If you have an iPad or iPhone, and the above aren't available, some third-party iOS apps are also available. One good example is Reversee, which is one of the most popular. It is easy to use and free, which makes it a good choice.
To use it, first install the Reversee app on your iPhone or iPad by downloading and installing it, then opening it.
When you open the app, you can do a few things, like using the last photo you used or copying and pasting from somewhere else. Choose a photo by tapping "Choose a Picture."
Once you pick an image, Reversee then gives you a few options to choose from. You can, for example, crop the image, change the size, or choose search engines.
To do these things, tap on the icons at the bottom.
If you don't want to change your photo, tap "Search" at the top right of the screen when you're done. The results will then start appearing and should be easy enough to decipher.
How do you reverse image search from your phone?
Reverse image searching is pretty straightforward using a desktop computer, but did you know you can perform a similar function from your smartphone? If your phone runs on Android, it should also have a restricted version of its reverse image search functionality.
To access it, open images.google.com in a web browser on your mobile device. Chrome works best, but you should be able to perform the same functions through other browsers like Safari, Firefox or DuckDuckGo, etc.
Once on the site, tick the box for "Desktop site" from the list of options that appears after tapping the three dots in Chrome. That will force the website to load the desktop version of the Google Images webpage instead of the slimmed-down mobile variant.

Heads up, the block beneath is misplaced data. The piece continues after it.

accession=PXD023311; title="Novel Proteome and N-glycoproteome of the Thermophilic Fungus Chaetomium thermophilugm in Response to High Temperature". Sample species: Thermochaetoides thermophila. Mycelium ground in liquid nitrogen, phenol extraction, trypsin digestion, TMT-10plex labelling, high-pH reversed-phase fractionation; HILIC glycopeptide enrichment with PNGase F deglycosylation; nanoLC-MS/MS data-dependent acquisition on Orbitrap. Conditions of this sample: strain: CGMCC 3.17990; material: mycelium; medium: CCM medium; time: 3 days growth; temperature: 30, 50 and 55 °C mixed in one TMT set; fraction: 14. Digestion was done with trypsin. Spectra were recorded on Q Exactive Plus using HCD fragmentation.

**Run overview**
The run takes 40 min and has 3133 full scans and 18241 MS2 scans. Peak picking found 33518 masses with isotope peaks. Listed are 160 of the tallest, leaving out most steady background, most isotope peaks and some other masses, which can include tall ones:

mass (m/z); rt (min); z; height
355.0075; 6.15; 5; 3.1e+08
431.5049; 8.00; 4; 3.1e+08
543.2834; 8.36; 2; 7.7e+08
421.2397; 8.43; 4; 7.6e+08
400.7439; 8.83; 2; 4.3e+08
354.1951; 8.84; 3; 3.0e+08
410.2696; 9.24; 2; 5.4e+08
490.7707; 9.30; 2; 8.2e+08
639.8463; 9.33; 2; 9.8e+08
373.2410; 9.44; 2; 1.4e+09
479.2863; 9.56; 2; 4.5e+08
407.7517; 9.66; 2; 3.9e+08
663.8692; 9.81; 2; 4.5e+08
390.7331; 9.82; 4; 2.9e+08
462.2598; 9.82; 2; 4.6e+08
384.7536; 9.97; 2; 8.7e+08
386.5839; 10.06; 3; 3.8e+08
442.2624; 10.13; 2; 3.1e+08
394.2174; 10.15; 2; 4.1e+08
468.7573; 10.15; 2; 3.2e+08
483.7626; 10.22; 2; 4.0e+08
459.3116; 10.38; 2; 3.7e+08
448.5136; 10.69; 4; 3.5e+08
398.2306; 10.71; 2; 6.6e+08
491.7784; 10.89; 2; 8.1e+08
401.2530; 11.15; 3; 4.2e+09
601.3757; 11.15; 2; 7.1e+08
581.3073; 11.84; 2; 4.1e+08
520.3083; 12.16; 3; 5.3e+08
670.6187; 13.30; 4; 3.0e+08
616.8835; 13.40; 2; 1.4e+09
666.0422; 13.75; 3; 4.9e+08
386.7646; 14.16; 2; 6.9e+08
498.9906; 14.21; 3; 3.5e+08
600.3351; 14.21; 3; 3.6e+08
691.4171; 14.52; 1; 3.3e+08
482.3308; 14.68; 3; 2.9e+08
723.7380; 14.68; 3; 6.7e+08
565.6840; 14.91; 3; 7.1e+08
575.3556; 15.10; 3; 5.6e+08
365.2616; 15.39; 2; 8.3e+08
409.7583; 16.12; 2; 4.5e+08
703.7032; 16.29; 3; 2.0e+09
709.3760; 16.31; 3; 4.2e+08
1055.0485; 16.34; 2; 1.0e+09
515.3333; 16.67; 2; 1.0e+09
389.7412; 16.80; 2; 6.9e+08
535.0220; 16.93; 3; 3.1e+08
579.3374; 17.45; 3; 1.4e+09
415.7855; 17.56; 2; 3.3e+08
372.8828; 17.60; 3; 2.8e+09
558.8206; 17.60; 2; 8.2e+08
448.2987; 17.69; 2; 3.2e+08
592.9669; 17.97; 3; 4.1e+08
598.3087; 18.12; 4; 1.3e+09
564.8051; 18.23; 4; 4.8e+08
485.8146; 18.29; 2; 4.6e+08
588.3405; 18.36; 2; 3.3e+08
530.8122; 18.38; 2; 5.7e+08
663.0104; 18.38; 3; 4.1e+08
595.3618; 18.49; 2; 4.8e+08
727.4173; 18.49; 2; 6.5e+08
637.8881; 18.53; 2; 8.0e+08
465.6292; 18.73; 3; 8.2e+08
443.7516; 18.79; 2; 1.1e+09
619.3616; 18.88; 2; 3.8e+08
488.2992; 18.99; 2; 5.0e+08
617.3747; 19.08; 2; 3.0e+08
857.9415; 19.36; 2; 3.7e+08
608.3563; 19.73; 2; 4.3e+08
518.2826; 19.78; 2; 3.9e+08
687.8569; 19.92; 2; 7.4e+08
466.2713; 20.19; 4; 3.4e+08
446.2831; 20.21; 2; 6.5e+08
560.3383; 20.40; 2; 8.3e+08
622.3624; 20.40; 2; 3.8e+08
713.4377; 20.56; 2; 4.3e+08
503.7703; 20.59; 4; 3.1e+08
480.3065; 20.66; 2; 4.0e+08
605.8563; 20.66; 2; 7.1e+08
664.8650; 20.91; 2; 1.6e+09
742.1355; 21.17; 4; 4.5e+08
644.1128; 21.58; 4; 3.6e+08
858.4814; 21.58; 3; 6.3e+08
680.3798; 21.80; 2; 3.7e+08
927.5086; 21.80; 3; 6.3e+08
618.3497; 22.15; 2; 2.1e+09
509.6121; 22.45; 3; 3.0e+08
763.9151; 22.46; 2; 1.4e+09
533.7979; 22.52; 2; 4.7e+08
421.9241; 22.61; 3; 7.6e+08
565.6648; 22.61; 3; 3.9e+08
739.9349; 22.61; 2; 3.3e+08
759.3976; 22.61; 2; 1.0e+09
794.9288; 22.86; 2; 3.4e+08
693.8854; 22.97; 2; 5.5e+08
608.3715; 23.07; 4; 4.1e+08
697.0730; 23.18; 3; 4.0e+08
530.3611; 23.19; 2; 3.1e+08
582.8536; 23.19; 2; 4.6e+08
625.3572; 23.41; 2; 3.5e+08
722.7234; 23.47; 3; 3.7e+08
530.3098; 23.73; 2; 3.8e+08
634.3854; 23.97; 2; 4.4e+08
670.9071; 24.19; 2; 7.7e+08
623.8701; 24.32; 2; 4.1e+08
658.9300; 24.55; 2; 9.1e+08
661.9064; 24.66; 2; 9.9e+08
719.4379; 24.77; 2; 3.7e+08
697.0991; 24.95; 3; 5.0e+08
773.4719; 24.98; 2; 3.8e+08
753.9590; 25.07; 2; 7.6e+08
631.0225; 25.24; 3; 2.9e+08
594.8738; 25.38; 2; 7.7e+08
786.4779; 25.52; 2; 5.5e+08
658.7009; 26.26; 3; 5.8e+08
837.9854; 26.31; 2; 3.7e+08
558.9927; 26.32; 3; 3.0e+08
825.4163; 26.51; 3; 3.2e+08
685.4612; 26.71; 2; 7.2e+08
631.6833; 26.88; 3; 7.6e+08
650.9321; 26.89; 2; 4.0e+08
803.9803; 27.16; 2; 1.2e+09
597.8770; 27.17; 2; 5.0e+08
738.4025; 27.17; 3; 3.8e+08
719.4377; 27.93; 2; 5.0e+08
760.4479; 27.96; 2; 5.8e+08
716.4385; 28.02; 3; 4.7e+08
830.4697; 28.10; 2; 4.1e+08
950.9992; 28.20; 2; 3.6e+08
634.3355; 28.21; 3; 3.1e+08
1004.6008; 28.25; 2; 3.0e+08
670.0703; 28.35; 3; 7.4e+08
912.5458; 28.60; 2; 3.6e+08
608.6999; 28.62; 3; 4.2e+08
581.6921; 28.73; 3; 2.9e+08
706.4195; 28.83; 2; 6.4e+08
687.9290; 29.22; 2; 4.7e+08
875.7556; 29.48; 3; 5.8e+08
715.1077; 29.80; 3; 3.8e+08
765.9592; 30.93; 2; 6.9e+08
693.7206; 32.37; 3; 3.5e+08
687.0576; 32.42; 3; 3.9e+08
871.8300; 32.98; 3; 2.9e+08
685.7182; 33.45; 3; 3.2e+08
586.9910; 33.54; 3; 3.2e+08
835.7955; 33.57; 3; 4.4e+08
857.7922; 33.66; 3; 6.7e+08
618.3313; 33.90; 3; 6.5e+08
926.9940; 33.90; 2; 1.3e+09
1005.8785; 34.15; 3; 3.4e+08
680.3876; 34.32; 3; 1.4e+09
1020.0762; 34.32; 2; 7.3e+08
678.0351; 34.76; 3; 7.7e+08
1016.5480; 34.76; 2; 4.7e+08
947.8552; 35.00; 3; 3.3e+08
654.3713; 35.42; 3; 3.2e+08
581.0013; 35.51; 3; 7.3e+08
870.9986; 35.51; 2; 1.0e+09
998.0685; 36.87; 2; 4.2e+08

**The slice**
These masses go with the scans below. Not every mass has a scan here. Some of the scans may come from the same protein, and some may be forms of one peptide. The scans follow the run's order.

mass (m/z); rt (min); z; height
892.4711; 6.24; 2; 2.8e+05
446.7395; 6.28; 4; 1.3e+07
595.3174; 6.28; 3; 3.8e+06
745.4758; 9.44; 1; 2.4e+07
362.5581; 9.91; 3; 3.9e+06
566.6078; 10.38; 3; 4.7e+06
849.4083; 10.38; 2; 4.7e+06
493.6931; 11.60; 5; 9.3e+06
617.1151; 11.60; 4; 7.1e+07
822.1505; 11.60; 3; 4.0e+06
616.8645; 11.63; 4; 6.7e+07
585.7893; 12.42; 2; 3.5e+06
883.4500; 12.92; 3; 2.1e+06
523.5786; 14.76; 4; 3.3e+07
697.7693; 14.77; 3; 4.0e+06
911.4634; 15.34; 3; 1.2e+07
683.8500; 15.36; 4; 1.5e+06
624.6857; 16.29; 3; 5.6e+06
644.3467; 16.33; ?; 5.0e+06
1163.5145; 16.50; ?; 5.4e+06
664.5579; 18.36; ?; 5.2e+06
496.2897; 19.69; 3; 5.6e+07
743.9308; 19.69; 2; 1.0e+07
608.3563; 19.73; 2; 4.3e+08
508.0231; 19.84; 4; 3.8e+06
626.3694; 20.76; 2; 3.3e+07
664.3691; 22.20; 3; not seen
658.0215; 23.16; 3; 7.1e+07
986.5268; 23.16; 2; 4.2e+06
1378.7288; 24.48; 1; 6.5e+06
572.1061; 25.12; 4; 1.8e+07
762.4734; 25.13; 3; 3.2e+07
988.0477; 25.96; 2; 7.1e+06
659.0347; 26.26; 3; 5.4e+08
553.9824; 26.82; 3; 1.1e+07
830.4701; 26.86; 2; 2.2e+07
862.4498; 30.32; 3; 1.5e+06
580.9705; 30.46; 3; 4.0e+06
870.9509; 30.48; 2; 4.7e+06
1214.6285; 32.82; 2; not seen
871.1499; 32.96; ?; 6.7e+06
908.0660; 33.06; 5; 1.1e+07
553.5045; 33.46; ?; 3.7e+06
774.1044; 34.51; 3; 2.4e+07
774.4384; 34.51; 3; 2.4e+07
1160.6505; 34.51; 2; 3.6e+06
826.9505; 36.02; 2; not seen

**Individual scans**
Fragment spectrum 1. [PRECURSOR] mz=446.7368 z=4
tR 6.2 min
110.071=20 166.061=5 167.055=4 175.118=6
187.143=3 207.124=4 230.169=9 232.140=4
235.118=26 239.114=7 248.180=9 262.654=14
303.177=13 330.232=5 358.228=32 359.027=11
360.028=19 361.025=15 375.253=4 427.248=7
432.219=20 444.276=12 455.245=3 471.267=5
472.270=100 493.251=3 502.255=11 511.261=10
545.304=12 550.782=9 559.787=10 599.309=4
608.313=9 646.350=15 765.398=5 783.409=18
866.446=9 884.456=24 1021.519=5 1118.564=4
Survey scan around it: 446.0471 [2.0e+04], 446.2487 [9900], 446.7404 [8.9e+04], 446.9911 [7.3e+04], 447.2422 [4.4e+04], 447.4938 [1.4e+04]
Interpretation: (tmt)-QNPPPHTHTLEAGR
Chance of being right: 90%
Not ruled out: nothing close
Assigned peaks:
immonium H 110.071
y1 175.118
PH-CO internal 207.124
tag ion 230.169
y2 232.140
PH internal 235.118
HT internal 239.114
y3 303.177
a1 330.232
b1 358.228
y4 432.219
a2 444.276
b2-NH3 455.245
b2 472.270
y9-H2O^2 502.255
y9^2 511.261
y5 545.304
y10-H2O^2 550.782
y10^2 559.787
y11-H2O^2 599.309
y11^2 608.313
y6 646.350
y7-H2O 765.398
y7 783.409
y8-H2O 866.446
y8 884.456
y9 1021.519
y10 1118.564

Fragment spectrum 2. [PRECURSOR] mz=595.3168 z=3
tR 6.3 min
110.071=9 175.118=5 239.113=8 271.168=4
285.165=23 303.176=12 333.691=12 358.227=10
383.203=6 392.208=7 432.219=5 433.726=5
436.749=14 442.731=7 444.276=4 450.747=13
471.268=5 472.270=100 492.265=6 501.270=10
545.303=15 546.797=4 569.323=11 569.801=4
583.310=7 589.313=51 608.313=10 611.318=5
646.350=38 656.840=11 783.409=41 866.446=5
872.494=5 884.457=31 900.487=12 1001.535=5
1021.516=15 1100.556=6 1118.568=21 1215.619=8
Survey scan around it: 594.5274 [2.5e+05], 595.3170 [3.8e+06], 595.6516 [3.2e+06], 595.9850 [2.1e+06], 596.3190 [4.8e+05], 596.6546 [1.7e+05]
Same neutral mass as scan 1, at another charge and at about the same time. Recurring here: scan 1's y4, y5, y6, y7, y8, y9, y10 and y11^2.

For Safari, the process is slightly different, however. Click on the Aa symbol on the left of the search box to access a similar function called "Request Desktop Website."
You'll know it's worked because the landing page should change to a shrunk-down version of a desktop Google homepage (your browser is trying to cram the much larger desktop page onto your mobile screen). Mobile versions of webpages are usually redesigned to fit the much smaller screen of mobile phones.
You should also see a camera symbol appearing on the page. Your camera roll can then be used to upload images.
Chrome also enables a solution for reverse image search, depending on your phone. Hold your finger on the image in your browser that you want to search until a pop-up menu displays, then select Search Google for This Image from the menu that appears.
If this doesn't work for whatever reason, you can also choose "Open Image in New Tab." Once copied, return to images.google.com and paste the URL there.
Reverse image search results for either approach then show up; you might need to click the More sizes option at the top to see only the photos. You'll notice options to focus your search, like finding animated GIFs, clip-art alternatives, or searching by the original image's color scheme.
On Android, you also have the option to use Google Lens too. It even comes with a standalone app too. However, while Google Lens can be used to reverse image search, it is more about assisting you with activities than finding a source image, such as rapid translation, object identification, or buying a product.
That said, it may glean some information you can use to verify the image's authenticity or its source.
And that's your lot for today.
Reverse image searching is a powerful way to find the source of an image you may want to use on your blog or check on someone's profile image. If you are an image creator, it is also a handy tool to see who, if anyone, is using it without your permission.
Doing so will protect you from getting hit with copyright claims and save you from being defrauded by someone claiming to be who they are not. For these reasons, you might consider adding reverse image searching to your toolbox.